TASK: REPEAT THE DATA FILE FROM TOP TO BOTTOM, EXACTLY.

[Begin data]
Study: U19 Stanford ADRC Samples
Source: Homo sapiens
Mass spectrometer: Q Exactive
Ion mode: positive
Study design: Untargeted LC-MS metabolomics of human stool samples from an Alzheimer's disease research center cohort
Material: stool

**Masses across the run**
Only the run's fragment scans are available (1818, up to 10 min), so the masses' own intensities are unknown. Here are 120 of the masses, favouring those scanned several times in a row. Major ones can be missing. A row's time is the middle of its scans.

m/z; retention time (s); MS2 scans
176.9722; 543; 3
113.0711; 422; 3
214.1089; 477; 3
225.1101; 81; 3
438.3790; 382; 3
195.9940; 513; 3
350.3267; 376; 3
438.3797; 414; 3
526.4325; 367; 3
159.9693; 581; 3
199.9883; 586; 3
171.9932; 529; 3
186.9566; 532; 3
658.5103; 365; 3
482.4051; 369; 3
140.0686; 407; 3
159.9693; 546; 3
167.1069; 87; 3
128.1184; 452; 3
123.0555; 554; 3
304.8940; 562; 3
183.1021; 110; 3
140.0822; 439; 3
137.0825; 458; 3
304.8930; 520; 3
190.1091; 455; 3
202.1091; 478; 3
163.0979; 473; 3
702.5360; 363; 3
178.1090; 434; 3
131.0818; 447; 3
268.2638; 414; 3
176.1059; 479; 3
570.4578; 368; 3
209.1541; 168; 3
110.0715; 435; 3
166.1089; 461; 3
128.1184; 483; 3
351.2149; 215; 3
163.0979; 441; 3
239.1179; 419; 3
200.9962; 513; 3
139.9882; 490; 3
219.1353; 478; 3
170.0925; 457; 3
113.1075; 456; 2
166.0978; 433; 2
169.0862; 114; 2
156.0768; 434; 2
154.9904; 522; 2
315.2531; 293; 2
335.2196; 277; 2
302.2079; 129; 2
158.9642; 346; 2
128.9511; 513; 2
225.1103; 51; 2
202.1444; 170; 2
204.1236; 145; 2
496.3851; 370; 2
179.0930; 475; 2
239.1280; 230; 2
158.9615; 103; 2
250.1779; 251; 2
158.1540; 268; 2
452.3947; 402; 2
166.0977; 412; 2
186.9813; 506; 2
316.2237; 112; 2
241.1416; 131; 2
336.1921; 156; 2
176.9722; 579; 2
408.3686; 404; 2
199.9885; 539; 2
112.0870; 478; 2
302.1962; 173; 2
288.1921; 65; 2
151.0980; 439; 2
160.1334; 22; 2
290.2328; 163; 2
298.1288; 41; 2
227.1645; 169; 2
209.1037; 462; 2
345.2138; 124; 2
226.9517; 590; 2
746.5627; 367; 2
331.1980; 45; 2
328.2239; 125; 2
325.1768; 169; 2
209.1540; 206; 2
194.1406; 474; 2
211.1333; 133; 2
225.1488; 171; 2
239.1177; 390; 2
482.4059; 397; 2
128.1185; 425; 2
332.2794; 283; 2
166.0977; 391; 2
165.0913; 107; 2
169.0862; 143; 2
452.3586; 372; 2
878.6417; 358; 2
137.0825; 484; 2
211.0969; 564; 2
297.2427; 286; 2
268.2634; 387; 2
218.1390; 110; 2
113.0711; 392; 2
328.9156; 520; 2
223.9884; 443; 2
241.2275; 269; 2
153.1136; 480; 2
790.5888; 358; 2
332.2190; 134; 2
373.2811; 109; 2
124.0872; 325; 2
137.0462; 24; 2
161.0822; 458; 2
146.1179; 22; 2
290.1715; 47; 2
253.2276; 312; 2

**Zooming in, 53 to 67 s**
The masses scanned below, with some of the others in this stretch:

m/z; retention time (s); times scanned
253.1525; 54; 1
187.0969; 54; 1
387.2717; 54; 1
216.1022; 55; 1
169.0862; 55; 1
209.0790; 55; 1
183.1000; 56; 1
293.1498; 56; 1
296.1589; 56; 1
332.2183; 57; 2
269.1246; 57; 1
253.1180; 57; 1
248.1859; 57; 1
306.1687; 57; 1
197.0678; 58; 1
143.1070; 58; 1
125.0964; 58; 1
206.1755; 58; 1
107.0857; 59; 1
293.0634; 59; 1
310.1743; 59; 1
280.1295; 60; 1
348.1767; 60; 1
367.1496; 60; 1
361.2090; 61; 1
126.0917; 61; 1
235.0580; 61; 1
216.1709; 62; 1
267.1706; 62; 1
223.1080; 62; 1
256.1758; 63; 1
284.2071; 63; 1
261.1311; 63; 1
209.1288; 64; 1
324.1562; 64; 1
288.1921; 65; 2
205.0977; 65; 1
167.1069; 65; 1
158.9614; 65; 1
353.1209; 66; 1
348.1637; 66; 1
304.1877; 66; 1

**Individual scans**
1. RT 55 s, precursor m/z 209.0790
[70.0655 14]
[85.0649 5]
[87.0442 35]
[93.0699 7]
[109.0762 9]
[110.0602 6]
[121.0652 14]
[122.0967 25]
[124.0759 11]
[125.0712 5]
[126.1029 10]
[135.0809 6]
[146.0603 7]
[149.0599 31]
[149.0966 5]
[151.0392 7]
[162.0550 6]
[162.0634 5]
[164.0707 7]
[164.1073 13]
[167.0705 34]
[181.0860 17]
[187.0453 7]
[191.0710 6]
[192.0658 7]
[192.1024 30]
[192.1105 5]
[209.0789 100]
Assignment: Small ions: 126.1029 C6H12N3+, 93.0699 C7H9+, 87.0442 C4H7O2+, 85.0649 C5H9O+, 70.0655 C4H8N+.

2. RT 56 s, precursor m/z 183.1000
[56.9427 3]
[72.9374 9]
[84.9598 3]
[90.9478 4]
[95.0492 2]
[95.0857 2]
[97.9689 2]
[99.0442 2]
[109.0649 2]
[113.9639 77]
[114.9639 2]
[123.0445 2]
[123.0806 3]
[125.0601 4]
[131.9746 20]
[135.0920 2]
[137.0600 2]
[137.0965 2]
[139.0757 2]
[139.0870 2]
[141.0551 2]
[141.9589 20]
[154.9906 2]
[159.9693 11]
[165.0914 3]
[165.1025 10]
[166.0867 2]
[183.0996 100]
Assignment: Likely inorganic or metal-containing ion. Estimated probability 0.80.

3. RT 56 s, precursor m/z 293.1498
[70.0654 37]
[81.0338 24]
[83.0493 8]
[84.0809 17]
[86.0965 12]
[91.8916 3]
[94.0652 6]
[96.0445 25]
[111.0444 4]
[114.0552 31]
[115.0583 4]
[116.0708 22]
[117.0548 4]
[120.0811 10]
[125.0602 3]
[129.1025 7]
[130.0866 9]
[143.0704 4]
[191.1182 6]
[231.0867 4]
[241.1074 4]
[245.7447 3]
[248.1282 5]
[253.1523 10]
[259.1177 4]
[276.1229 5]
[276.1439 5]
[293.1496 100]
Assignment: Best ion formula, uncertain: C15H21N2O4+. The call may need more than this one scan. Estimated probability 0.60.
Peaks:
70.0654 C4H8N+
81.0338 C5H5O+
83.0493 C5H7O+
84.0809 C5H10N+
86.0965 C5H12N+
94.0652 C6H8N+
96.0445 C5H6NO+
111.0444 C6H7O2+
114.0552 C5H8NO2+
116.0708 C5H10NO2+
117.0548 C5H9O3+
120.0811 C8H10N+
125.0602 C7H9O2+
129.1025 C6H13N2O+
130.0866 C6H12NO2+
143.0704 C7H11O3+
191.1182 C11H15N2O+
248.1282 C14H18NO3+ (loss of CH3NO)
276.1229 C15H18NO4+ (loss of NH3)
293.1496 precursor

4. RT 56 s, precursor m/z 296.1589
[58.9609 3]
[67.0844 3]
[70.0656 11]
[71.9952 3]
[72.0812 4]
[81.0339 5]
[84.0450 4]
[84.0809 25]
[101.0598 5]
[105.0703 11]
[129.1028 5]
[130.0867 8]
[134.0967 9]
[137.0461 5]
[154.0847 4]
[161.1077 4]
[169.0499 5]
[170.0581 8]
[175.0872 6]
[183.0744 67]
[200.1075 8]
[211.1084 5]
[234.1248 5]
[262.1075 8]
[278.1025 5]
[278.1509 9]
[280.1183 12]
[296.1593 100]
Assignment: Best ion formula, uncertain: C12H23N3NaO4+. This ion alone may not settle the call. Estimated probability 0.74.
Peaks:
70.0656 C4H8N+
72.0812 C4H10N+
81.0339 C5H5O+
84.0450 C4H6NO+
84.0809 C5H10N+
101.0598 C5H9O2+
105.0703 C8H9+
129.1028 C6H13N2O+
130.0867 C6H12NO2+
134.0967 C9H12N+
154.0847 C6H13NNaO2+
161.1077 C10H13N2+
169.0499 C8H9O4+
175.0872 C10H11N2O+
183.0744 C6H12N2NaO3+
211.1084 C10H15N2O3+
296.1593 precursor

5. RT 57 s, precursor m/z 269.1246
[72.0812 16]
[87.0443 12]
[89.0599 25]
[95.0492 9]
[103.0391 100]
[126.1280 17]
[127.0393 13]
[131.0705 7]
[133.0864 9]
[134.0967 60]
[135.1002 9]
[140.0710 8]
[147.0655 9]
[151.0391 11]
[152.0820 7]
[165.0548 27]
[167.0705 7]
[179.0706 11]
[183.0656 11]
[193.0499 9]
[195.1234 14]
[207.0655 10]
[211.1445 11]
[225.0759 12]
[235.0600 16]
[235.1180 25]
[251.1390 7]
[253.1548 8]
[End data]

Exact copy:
Study: U19 Stanford ADRC Samples
Source: Homo sapiens
Mass spectrometer: Q Exactive
Ion mode: positive
Study design: Untargeted LC-MS metabolomics of human stool samples from an Alzheimer's disease research center cohort
Material: stool

**Masses across the run**
Only the run's fragment scans are available (1818, up to 10 min), so the masses' own intensities are unknown. Here are 120 of the masses, favouring those scanned several times in a row. Major ones can be missing. A row's time is the middle of its scans.

m/z; retention time (s); MS2 scans
176.9722; 543; 3
113.0711; 422; 3
214.1089; 477; 3
225.1101; 81; 3
438.3790; 382; 3
195.9940; 513; 3
350.3267; 376; 3
438.3797; 414; 3
526.4325; 367; 3
159.9693; 581; 3
199.9883; 586; 3
171.9932; 529; 3
186.9566; 532; 3
658.5103; 365; 3
482.4051; 369; 3
140.0686; 407; 3
159.9693; 546; 3
167.1069; 87; 3
128.1184; 452; 3
123.0555; 554; 3
304.8940; 562; 3
183.1021; 110; 3
140.0822; 439; 3
137.0825; 458; 3
304.8930; 520; 3
190.1091; 455; 3
202.1091; 478; 3
163.0979; 473; 3
702.5360; 363; 3
178.1090; 434; 3
131.0818; 447; 3
268.2638; 414; 3
176.1059; 479; 3
570.4578; 368; 3
209.1541; 168; 3
110.0715; 435; 3
166.1089; 461; 3
128.1184; 483; 3
351.2149; 215; 3
163.0979; 441; 3
239.1179; 419; 3
200.9962; 513; 3
139.9882; 490; 3
219.1353; 478; 3
170.0925; 457; 3
113.1075; 456; 2
166.0978; 433; 2
169.0862; 114; 2
156.0768; 434; 2
154.9904; 522; 2
315.2531; 293; 2
335.2196; 277; 2
302.2079; 129; 2
158.9642; 346; 2
128.9511; 513; 2
225.1103; 51; 2
202.1444; 170; 2
204.1236; 145; 2
496.3851; 370; 2
179.0930; 475; 2
239.1280; 230; 2
158.9615; 103; 2
250.1779; 251; 2
158.1540; 268; 2
452.3947; 402; 2
166.0977; 412; 2
186.9813; 506; 2
316.2237; 112; 2
241.1416; 131; 2
336.1921; 156; 2
176.9722; 579; 2
408.3686; 404; 2
199.9885; 539; 2
112.0870; 478; 2
302.1962; 173; 2
288.1921; 65; 2
151.0980; 439; 2
160.1334; 22; 2
290.2328; 163; 2
298.1288; 41; 2
227.1645; 169; 2
209.1037; 462; 2
345.2138; 124; 2
226.9517; 590; 2
746.5627; 367; 2
331.1980; 45; 2
328.2239; 125; 2
325.1768; 169; 2
209.1540; 206; 2
194.1406; 474; 2
211.1333; 133; 2
225.1488; 171; 2
239.1177; 390; 2
482.4059; 397; 2
128.1185; 425; 2
332.2794; 283; 2
166.0977; 391; 2
165.0913; 107; 2
169.0862; 143; 2
452.3586; 372; 2
878.6417; 358; 2
137.0825; 484; 2
211.0969; 564; 2
297.2427; 286; 2
268.2634; 387; 2
218.1390; 110; 2
113.0711; 392; 2
328.9156; 520; 2
223.9884; 443; 2
241.2275; 269; 2
153.1136; 480; 2
790.5888; 358; 2
332.2190; 134; 2
373.2811; 109; 2
124.0872; 325; 2
137.0462; 24; 2
161.0822; 458; 2
146.1179; 22; 2
290.1715; 47; 2
253.2276; 312; 2

**Zooming in, 53 to 67 s**
The masses scanned below, with some of the others in this stretch:

m/z; retention time (s); times scanned
253.1525; 54; 1
187.0969; 54; 1
387.2717; 54; 1
216.1022; 55; 1
169.0862; 55; 1
209.0790; 55; 1
183.1000; 56; 1
293.1498; 56; 1
296.1589; 56; 1
332.2183; 57; 2
269.1246; 57; 1
253.1180; 57; 1
248.1859; 57; 1
306.1687; 57; 1
197.0678; 58; 1
143.1070; 58; 1
125.0964; 58; 1
206.1755; 58; 1
107.0857; 59; 1
293.0634; 59; 1
310.1743; 59; 1
280.1295; 60; 1
348.1767; 60; 1
367.1496; 60; 1
361.2090; 61; 1
126.0917; 61; 1
235.0580; 61; 1
216.1709; 62; 1
267.1706; 62; 1
223.1080; 62; 1
256.1758; 63; 1
284.2071; 63; 1
261.1311; 63; 1
209.1288; 64; 1
324.1562; 64; 1
288.1921; 65; 2
205.0977; 65; 1
167.1069; 65; 1
158.9614; 65; 1
353.1209; 66; 1
348.1637; 66; 1
304.1877; 66; 1

**Individual scans**
1. RT 55 s, precursor m/z 209.0790
[70.0655 14]
[85.0649 5]
[87.0442 35]
[93.0699 7]
[109.0762 9]
[110.0602 6]
[121.0652 14]
[122.0967 25]
[124.0759 11]
[125.0712 5]
[126.1029 10]
[135.0809 6]
[146.0603 7]
[149.0599 31]
[149.0966 5]
[151.0392 7]
[162.0550 6]
[162.0634 5]
[164.0707 7]
[164.1073 13]
[167.0705 34]
[181.0860 17]
[187.0453 7]
[191.0710 6]
[192.0658 7]
[192.1024 30]
[192.1105 5]
[209.0789 100]
Assignment: Small ions: 126.1029 C6H12N3+, 93.0699 C7H9+, 87.0442 C4H7O2+, 85.0649 C5H9O+, 70.0655 C4H8N+.

2. RT 56 s, precursor m/z 183.1000
[56.9427 3]
[72.9374 9]
[84.9598 3]
[90.9478 4]
[95.0492 2]
[95.0857 2]
[97.9689 2]
[99.0442 2]
[109.0649 2]
[113.9639 77]
[114.9639 2]
[123.0445 2]
[123.0806 3]
[125.0601 4]
[131.9746 20]
[135.0920 2]
[137.0600 2]
[137.0965 2]
[139.0757 2]
[139.0870 2]
[141.0551 2]
[141.9589 20]
[154.9906 2]
[159.9693 11]
[165.0914 3]
[165.1025 10]
[166.0867 2]
[183.0996 100]
Assignment: Likely inorganic or metal-containing ion. Estimated probability 0.80.

3. RT 56 s, precursor m/z 293.1498
[70.0654 37]
[81.0338 24]
[83.0493 8]
[84.0809 17]
[86.0965 12]
[91.8916 3]
[94.0652 6]
[96.0445 25]
[111.0444 4]
[114.0552 31]
[115.0583 4]
[116.0708 22]
[117.0548 4]
[120.0811 10]
[125.0602 3]
[129.1025 7]
[130.0866 9]
[143.0704 4]
[191.1182 6]
[231.0867 4]
[241.1074 4]
[245.7447 3]
[248.1282 5]
[253.1523 10]
[259.1177 4]
[276.1229 5]
[276.1439 5]
[293.1496 100]
Assignment: Best ion formula, uncertain: C15H21N2O4+. The call may need more than this one scan. Estimated probability 0.60.
Peaks:
70.0654 C4H8N+
81.0338 C5H5O+
83.0493 C5H7O+
84.0809 C5H10N+
86.0965 C5H12N+
94.0652 C6H8N+
96.0445 C5H6NO+
111.0444 C6H7O2+
114.0552 C5H8NO2+
116.0708 C5H10NO2+
117.0548 C5H9O3+
120.0811 C8H10N+
125.0602 C7H9O2+
129.1025 C6H13N2O+
130.0866 C6H12NO2+
143.0704 C7H11O3+
191.1182 C11H15N2O+
248.1282 C14H18NO3+ (loss of CH3NO)
276.1229 C15H18NO4+ (loss of NH3)
293.1496 precursor

4. RT 56 s, precursor m/z 296.1589
[58.9609 3]
[67.0844 3]
[70.0656 11]
[71.9952 3]
[72.0812 4]
[81.0339 5]
[84.0450 4]
[84.0809 25]
[101.0598 5]
[105.0703 11]
[129.1028 5]
[130.0867 8]
[134.0967 9]
[137.0461 5]
[154.0847 4]
[161.1077 4]
[169.0499 5]
[170.0581 8]
[175.0872 6]
[183.0744 67]
[200.1075 8]
[211.1084 5]
[234.1248 5]
[262.1075 8]
[278.1025 5]
[278.1509 9]
[280.1183 12]
[296.1593 100]
Assignment: Best ion formula, uncertain: C12H23N3NaO4+. This ion alone may not settle the call. Estimated probability 0.74.
Peaks:
70.0656 C4H8N+
72.0812 C4H10N+
81.0339 C5H5O+
84.0450 C4H6NO+
84.0809 C5H10N+
101.0598 C5H9O2+
105.0703 C8H9+
129.1028 C6H13N2O+
130.0867 C6H12NO2+
134.0967 C9H12N+
154.0847 C6H13NNaO2+
161.1077 C10H13N2+
169.0499 C8H9O4+
175.0872 C10H11N2O+
183.0744 C6H12N2NaO3+
211.1084 C10H15N2O3+
296.1593 precursor

5. RT 57 s, precursor m/z 269.1246
[72.0812 16]
[87.0443 12]
[89.0599 25]
[95.0492 9]
[103.0391 100]
[126.1280 17]
[127.0393 13]
[131.0705 7]
[133.0864 9]
[134.0967 60]
[135.1002 9]
[140.0710 8]
[147.0655 9]
[151.0391 11]
[152.0820 7]
[165.0548 27]
[167.0705 7]
[179.0706 11]
[183.0656 11]
[193.0499 9]
[195.1234 14]
[207.0655 10]
[211.1445 11]
[225.0759 12]
[235.0600 16]
[235.1180 25]
[251.1390 7]
[253.1548 8]